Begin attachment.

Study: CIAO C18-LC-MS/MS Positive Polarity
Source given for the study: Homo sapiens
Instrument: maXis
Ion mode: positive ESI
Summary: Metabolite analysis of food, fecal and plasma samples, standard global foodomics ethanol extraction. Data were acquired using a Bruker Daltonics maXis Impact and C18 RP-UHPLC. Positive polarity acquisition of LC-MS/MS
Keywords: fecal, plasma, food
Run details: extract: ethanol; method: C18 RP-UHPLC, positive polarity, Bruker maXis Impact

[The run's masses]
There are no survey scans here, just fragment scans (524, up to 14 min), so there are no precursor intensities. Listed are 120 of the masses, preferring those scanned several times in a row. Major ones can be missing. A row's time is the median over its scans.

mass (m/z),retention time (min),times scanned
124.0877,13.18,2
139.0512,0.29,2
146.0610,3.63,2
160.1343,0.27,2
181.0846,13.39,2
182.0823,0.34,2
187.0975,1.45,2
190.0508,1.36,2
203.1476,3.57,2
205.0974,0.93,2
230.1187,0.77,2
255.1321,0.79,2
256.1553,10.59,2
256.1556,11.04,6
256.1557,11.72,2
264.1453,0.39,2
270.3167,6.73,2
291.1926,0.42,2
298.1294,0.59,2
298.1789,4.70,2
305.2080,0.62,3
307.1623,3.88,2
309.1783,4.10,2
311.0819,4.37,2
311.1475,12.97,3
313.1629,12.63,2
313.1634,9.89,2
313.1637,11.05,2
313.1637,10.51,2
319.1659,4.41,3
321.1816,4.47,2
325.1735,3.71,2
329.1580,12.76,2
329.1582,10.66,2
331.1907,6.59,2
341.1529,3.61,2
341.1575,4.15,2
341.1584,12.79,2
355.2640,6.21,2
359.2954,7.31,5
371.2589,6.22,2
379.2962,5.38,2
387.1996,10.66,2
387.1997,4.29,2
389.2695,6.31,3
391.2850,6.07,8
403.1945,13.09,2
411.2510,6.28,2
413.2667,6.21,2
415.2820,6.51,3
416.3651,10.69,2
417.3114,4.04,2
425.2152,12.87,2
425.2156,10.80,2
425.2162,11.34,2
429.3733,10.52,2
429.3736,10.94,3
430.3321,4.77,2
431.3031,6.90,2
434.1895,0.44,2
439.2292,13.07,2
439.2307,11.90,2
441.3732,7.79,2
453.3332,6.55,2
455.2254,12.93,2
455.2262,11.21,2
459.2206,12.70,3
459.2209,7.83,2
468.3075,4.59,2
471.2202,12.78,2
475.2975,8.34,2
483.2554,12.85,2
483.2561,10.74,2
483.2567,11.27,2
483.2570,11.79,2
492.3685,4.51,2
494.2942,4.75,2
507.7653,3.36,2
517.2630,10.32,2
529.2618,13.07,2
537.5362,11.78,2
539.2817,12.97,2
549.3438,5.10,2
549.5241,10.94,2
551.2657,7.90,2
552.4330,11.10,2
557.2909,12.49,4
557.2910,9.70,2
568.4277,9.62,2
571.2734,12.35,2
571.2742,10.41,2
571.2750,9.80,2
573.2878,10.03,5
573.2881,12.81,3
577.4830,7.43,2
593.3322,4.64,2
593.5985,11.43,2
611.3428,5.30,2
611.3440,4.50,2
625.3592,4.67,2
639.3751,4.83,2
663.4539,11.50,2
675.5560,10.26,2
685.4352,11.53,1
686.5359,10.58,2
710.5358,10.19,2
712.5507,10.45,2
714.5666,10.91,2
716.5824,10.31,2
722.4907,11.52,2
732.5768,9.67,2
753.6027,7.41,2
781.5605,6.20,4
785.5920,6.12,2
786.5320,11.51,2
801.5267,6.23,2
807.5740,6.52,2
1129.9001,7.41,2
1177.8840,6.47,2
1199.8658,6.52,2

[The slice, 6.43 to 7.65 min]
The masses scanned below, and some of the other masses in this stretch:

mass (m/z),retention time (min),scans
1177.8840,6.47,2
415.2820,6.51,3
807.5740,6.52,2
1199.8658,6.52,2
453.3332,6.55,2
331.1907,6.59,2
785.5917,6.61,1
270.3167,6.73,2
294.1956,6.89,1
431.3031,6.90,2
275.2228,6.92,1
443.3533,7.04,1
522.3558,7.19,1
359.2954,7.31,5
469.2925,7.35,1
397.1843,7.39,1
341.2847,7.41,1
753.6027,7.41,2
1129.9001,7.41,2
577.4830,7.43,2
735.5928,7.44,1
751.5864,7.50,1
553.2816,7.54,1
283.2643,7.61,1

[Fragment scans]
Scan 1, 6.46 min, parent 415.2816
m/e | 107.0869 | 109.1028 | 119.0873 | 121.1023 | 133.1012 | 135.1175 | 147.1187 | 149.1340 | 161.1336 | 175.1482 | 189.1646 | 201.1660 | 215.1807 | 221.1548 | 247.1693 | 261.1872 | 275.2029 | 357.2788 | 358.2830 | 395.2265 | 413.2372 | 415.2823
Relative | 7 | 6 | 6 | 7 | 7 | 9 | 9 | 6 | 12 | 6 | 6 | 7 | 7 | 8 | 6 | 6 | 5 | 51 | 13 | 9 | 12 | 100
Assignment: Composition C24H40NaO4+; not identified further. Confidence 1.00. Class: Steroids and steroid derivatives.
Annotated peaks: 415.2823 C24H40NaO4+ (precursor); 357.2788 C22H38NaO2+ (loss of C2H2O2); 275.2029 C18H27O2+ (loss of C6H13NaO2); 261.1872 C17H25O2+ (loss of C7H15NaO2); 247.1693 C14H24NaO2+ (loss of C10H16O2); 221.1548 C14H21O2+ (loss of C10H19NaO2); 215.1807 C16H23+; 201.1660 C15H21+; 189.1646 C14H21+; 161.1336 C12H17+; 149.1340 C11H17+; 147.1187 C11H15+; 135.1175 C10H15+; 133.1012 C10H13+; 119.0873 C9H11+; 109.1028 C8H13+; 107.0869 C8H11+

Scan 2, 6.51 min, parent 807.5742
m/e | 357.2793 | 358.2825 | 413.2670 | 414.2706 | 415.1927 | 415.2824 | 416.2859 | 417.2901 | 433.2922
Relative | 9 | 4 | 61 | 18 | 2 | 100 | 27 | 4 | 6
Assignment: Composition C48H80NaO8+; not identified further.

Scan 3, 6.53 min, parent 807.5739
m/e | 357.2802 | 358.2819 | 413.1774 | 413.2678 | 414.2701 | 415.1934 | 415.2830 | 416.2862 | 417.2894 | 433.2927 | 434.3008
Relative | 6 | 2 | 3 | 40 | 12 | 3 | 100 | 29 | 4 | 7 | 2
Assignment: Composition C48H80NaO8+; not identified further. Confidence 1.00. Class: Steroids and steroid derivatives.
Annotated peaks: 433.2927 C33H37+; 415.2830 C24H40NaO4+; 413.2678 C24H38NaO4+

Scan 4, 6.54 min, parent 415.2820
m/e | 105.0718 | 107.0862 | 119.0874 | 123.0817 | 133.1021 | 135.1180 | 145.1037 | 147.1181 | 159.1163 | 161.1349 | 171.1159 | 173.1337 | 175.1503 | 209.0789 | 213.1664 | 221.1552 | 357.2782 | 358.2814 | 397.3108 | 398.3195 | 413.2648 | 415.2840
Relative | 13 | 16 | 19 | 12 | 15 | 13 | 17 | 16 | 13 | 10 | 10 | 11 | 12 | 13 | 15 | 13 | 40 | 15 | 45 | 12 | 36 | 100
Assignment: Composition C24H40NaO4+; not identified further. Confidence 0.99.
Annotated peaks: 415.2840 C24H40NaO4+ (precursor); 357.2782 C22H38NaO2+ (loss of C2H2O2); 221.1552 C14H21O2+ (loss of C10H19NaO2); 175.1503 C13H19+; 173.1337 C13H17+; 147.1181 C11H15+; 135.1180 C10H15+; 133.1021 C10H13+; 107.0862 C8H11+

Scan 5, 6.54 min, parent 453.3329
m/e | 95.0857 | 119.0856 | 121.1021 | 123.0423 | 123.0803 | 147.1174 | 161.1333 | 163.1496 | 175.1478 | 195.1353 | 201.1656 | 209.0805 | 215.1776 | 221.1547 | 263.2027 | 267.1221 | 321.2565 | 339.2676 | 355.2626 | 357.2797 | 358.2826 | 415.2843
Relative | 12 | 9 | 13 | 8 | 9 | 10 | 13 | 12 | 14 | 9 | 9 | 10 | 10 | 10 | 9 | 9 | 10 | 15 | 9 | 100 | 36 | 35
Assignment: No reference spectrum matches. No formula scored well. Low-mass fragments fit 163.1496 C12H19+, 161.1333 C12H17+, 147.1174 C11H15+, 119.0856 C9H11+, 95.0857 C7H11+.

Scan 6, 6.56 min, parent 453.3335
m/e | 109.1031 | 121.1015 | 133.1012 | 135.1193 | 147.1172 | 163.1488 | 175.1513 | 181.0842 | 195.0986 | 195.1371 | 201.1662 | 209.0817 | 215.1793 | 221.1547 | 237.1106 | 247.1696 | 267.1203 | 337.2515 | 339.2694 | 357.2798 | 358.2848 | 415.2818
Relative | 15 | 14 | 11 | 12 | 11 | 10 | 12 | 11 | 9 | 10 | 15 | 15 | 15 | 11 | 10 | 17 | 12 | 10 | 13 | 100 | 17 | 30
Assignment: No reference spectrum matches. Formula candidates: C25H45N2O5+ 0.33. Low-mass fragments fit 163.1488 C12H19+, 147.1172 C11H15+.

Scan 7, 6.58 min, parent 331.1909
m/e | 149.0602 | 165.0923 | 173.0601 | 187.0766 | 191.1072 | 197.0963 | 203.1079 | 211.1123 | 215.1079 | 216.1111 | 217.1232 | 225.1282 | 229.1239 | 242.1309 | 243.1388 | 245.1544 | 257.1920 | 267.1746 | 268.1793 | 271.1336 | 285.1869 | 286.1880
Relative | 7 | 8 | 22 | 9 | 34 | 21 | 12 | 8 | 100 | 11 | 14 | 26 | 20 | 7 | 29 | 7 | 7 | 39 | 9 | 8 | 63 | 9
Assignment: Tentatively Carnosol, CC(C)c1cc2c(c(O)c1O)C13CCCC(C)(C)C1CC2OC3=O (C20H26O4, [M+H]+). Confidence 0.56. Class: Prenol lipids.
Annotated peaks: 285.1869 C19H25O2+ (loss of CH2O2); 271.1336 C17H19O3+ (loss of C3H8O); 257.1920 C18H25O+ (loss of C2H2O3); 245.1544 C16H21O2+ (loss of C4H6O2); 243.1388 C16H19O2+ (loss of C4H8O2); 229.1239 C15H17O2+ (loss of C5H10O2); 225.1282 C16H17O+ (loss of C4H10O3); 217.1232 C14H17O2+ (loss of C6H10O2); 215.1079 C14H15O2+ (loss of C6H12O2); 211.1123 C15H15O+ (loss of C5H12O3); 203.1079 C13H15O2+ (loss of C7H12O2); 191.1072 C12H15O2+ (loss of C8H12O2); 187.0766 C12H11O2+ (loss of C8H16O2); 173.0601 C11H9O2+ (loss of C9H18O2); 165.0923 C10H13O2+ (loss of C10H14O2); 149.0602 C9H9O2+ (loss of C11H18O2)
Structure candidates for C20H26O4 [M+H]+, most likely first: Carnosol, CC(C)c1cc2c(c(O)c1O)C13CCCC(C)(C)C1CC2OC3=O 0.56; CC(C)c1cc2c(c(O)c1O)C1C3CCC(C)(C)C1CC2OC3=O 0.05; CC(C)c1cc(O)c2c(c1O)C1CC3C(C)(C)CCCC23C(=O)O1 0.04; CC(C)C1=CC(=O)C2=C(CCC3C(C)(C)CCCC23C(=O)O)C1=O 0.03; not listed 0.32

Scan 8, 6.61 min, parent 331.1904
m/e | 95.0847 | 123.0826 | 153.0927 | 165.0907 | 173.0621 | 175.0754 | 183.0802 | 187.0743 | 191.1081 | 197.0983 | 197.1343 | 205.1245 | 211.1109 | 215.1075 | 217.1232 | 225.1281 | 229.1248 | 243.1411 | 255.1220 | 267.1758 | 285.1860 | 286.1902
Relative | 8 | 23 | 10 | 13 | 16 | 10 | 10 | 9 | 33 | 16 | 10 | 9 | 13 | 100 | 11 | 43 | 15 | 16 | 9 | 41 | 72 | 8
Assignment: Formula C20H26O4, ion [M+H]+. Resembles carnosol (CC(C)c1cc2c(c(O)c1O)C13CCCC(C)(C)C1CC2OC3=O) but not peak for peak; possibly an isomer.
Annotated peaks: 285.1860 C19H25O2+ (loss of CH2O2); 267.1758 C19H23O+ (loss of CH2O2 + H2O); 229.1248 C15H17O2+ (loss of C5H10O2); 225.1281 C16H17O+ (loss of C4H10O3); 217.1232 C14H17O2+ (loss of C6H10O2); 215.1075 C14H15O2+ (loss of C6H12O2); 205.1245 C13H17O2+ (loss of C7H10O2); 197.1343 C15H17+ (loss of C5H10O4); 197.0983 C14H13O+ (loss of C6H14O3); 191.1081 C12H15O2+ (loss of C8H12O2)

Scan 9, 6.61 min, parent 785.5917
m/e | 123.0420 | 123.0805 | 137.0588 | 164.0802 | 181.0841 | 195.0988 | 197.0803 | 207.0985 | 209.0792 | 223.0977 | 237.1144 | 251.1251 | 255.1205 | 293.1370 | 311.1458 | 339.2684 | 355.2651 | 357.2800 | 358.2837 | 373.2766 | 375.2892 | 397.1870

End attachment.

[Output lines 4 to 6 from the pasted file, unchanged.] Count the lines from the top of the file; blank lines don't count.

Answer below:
Ion mode: positive ESI
Summary: Metabolite analysis of food, fecal and plasma samples, standard global foodomics ethanol extraction. Data were acquired using a Bruker Daltonics maXis Impact and C18 RP-UHPLC. Positive polarity acquisition of LC-MS/MS
Keywords: fecal, plasma, food